Motion Pictures: “20,000 Days On Earth”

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The rock biography is a tough form to work with these days. With the expansion of the documentary form and the rise of the “mockumentary”, the format is rife with expectations and clichés. “20,000 Days On Earth” manages to avoid all of this by sidestepping any concept of straightforward documentary. Instead, the film functions as a sort of biography of the myth, rather than the man. Instead of exploring who Nick Cave is as a man, it focuses more on elucidating the persona that he’s spent the last 30 years constructing. It’s a photograph of a reflection, rather than a portrait. Helmed by a couple of talented visual artists, the film attempts to parse out the various motivations and aspirations of the artist over the course of a semi-fictional day in his life. Nick says he’s not interested in things that can be easily understood (I’m paraphrasing), so this film resists straightforward analysis in an absolutely enthralling fashion.

Nick speaks with a psychiatrist about his childhood and adult fears. Nick pecks away at this typewriter, talking about his writing process. Nick drives around Brighton, occasionally accompanied by mental projections of his friends (played by his actual friends). He speaks rapturously about his love for his wife and his respect for his collaborators. Nick heads to the studio where The Bad Seeds help him shape his rambling notebooks into songs. He visits his archive, a bunker-like facility where a team of librarians maintain and catalogue his memories. Finally, we see him in full flight, performing for an adoring, worshipful audience in Sydney.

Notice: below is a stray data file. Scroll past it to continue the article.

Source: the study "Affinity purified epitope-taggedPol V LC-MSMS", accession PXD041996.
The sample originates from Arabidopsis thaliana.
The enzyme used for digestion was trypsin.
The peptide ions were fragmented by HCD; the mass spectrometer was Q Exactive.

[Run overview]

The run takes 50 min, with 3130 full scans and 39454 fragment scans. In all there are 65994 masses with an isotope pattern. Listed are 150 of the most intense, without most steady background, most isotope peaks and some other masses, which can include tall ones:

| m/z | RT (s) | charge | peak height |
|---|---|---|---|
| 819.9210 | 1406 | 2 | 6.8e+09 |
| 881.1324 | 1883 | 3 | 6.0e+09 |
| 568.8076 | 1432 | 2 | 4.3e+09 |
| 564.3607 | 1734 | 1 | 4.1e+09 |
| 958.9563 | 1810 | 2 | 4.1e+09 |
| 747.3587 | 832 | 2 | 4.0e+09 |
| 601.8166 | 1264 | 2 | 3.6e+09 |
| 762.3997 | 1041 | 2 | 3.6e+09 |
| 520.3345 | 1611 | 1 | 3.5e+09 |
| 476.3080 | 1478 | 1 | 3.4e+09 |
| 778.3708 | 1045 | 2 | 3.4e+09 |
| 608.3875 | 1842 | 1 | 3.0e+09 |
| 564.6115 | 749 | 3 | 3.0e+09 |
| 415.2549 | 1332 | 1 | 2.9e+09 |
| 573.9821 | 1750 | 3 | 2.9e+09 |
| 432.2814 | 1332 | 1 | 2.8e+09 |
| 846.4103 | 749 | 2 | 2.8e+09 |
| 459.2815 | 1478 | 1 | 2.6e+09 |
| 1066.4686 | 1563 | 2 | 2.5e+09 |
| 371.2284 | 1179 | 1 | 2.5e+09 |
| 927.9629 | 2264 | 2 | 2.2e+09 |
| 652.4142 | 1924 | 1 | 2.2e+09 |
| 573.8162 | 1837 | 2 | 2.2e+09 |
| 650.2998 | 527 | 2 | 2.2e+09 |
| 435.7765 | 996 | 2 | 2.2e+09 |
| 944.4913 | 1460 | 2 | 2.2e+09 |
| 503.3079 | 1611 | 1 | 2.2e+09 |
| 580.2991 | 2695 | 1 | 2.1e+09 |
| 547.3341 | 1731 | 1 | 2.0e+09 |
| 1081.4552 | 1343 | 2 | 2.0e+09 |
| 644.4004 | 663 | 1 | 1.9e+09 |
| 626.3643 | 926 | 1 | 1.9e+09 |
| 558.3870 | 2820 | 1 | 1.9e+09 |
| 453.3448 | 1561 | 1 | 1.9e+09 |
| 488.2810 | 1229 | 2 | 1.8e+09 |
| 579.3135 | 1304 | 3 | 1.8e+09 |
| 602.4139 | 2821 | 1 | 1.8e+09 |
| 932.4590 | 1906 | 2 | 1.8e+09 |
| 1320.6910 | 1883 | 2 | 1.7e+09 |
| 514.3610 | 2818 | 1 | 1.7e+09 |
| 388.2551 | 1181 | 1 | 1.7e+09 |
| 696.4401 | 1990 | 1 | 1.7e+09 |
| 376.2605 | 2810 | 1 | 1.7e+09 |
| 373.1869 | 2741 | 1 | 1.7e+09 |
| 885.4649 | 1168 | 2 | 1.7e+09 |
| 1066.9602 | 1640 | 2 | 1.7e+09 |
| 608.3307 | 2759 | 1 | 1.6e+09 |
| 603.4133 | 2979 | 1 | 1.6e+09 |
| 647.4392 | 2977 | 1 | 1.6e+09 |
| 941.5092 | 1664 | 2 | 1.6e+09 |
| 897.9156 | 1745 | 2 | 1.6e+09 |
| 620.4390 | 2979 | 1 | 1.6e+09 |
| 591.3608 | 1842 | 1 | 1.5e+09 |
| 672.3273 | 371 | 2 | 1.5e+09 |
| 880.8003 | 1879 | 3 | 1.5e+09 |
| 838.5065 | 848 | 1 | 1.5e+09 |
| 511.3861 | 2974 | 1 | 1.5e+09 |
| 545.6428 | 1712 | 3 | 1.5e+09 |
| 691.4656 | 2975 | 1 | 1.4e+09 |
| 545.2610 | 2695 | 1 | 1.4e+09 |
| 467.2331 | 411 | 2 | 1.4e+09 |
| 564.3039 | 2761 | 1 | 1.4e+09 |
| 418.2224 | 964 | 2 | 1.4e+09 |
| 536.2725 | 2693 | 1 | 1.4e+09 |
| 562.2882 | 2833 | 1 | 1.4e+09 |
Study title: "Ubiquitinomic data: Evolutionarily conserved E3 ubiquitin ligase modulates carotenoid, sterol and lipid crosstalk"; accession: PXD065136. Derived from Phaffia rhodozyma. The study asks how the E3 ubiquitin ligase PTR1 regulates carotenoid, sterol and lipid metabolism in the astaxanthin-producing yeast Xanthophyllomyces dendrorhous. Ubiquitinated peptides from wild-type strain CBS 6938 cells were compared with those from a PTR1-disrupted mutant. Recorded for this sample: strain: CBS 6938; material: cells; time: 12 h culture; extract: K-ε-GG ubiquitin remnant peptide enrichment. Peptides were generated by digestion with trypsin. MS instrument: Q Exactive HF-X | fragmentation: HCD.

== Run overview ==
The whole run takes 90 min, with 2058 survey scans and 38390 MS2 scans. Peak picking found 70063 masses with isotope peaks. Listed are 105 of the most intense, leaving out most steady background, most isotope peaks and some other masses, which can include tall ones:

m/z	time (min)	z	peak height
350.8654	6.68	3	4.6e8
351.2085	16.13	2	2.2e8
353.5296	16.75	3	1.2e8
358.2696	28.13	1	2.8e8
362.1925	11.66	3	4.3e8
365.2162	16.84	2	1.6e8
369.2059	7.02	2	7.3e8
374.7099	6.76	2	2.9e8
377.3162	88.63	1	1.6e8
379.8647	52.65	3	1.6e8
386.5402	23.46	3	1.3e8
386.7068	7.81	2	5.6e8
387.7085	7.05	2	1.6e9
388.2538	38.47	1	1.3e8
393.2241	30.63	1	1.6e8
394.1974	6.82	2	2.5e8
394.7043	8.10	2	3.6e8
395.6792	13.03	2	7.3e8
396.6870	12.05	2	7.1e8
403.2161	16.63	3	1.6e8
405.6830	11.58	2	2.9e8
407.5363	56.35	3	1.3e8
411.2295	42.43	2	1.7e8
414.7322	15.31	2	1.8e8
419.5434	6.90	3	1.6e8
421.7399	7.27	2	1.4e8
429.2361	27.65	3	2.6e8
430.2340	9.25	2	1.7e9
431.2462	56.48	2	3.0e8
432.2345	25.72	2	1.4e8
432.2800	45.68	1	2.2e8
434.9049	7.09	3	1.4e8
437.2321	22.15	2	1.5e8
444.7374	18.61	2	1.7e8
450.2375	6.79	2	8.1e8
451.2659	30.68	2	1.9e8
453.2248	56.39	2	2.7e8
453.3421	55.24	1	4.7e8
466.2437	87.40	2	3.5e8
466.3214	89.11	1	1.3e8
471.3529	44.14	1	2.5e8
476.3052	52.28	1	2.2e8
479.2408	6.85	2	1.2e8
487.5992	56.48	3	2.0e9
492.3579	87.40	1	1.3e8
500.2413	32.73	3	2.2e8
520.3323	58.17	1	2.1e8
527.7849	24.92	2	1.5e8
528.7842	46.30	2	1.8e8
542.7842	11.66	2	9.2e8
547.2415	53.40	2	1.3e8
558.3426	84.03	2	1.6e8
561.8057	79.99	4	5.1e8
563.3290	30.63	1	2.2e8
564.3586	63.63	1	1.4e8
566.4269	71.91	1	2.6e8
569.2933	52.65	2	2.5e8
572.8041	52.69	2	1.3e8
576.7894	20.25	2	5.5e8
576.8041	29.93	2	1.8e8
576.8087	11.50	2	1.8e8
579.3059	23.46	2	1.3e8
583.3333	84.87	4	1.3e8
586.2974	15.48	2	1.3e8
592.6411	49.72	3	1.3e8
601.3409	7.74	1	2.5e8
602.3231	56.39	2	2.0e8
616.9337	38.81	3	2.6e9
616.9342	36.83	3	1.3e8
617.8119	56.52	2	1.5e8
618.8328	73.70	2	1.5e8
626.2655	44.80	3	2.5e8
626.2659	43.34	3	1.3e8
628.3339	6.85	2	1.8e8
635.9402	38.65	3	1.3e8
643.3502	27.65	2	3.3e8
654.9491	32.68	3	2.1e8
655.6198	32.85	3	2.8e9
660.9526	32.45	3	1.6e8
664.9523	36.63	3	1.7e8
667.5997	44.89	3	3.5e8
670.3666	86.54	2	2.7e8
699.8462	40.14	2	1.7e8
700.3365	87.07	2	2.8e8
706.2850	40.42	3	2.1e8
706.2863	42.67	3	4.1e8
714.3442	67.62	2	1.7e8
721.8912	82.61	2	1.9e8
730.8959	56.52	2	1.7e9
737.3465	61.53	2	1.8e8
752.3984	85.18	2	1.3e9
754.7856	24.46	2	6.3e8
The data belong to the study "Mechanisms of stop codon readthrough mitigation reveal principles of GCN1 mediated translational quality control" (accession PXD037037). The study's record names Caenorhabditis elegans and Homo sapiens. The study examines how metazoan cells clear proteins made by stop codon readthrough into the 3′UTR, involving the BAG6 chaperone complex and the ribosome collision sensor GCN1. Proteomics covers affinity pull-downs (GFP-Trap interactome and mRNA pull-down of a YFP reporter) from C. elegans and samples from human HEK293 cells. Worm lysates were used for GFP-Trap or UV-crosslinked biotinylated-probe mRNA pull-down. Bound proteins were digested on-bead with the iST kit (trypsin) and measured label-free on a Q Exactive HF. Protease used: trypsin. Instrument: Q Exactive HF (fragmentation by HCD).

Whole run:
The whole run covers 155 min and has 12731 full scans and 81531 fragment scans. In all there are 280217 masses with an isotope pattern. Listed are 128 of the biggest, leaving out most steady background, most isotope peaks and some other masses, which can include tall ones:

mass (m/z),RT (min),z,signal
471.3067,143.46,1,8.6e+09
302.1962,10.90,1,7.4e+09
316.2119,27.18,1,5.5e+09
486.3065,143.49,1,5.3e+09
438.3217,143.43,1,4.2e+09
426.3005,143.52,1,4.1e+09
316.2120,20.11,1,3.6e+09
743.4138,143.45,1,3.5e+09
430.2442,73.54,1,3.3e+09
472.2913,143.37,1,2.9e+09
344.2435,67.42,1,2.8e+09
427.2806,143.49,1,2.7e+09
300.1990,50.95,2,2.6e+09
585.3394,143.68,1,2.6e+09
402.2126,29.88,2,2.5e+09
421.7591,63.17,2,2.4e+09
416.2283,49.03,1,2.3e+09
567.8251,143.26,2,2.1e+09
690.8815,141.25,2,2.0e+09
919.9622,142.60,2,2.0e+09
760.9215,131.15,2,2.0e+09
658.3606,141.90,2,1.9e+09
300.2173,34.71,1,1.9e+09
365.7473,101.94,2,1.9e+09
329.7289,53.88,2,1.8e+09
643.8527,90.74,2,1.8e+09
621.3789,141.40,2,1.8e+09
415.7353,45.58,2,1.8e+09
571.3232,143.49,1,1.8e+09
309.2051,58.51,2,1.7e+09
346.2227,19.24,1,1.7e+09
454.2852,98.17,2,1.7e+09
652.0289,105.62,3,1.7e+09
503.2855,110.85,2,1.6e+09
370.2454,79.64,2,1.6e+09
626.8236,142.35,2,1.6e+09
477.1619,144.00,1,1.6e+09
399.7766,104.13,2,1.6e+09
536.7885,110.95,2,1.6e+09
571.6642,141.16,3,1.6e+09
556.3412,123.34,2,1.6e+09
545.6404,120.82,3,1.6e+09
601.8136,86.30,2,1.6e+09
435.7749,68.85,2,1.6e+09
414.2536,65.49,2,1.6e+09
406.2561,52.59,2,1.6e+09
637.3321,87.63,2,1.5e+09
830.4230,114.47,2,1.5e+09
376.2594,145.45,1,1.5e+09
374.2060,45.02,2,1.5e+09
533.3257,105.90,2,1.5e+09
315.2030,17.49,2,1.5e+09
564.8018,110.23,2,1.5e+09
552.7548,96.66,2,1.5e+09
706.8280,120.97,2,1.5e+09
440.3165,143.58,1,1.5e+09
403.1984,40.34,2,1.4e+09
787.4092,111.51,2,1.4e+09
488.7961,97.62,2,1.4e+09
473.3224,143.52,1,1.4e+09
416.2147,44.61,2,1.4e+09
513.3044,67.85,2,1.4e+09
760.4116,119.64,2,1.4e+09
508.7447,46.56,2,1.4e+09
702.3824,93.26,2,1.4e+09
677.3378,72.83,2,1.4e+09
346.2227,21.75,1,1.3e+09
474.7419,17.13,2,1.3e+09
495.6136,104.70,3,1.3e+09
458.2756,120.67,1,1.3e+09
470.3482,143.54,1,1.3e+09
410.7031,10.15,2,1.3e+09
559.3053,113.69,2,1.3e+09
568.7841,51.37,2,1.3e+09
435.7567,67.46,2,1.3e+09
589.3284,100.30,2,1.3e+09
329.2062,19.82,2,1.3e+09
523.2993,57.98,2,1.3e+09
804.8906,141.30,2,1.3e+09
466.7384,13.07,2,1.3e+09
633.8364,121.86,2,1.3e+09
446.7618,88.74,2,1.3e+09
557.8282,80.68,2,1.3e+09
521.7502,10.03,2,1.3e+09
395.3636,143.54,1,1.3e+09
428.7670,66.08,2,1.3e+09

Throughout the film, themes of absence and presence are explored as a duality. It’s all about how someone can be “there” and “not there” at the same time, and with this exploration Nick is, in his typically oblique way, tipping us as to what to expect from his life story.  Nick shares an early memory about his father coming to one of his gigs and not announcing his presence until after the show was over. This concept of someone being present through their absence is really the crucial point of the film, as it dovetails with the modernidea of the rock star and the symbolism presented by that archetype, as well as the nature of celebrity and the shifting nature of identity. We, as the audience, think that we know our favourite musicians so well, but in reality we are enthralled with a reflection. We are in love with a shadow. They set up these larger than life personalities, which are the canvasses onto which we project all of our hopes and fears. They cleave through our souls with hollow blades, knowing that in the end we will never know the person behind the mask. This film acknowledges this fact, and almost relishes its own falseness.

In the end, we still receive an affecting portrait of an artistic persona, capped off with the greatest montage sequence I have even seen in a rock doc. It’s been a long time since anyone has broken new ground with the form, and this film provides a template for a way forward.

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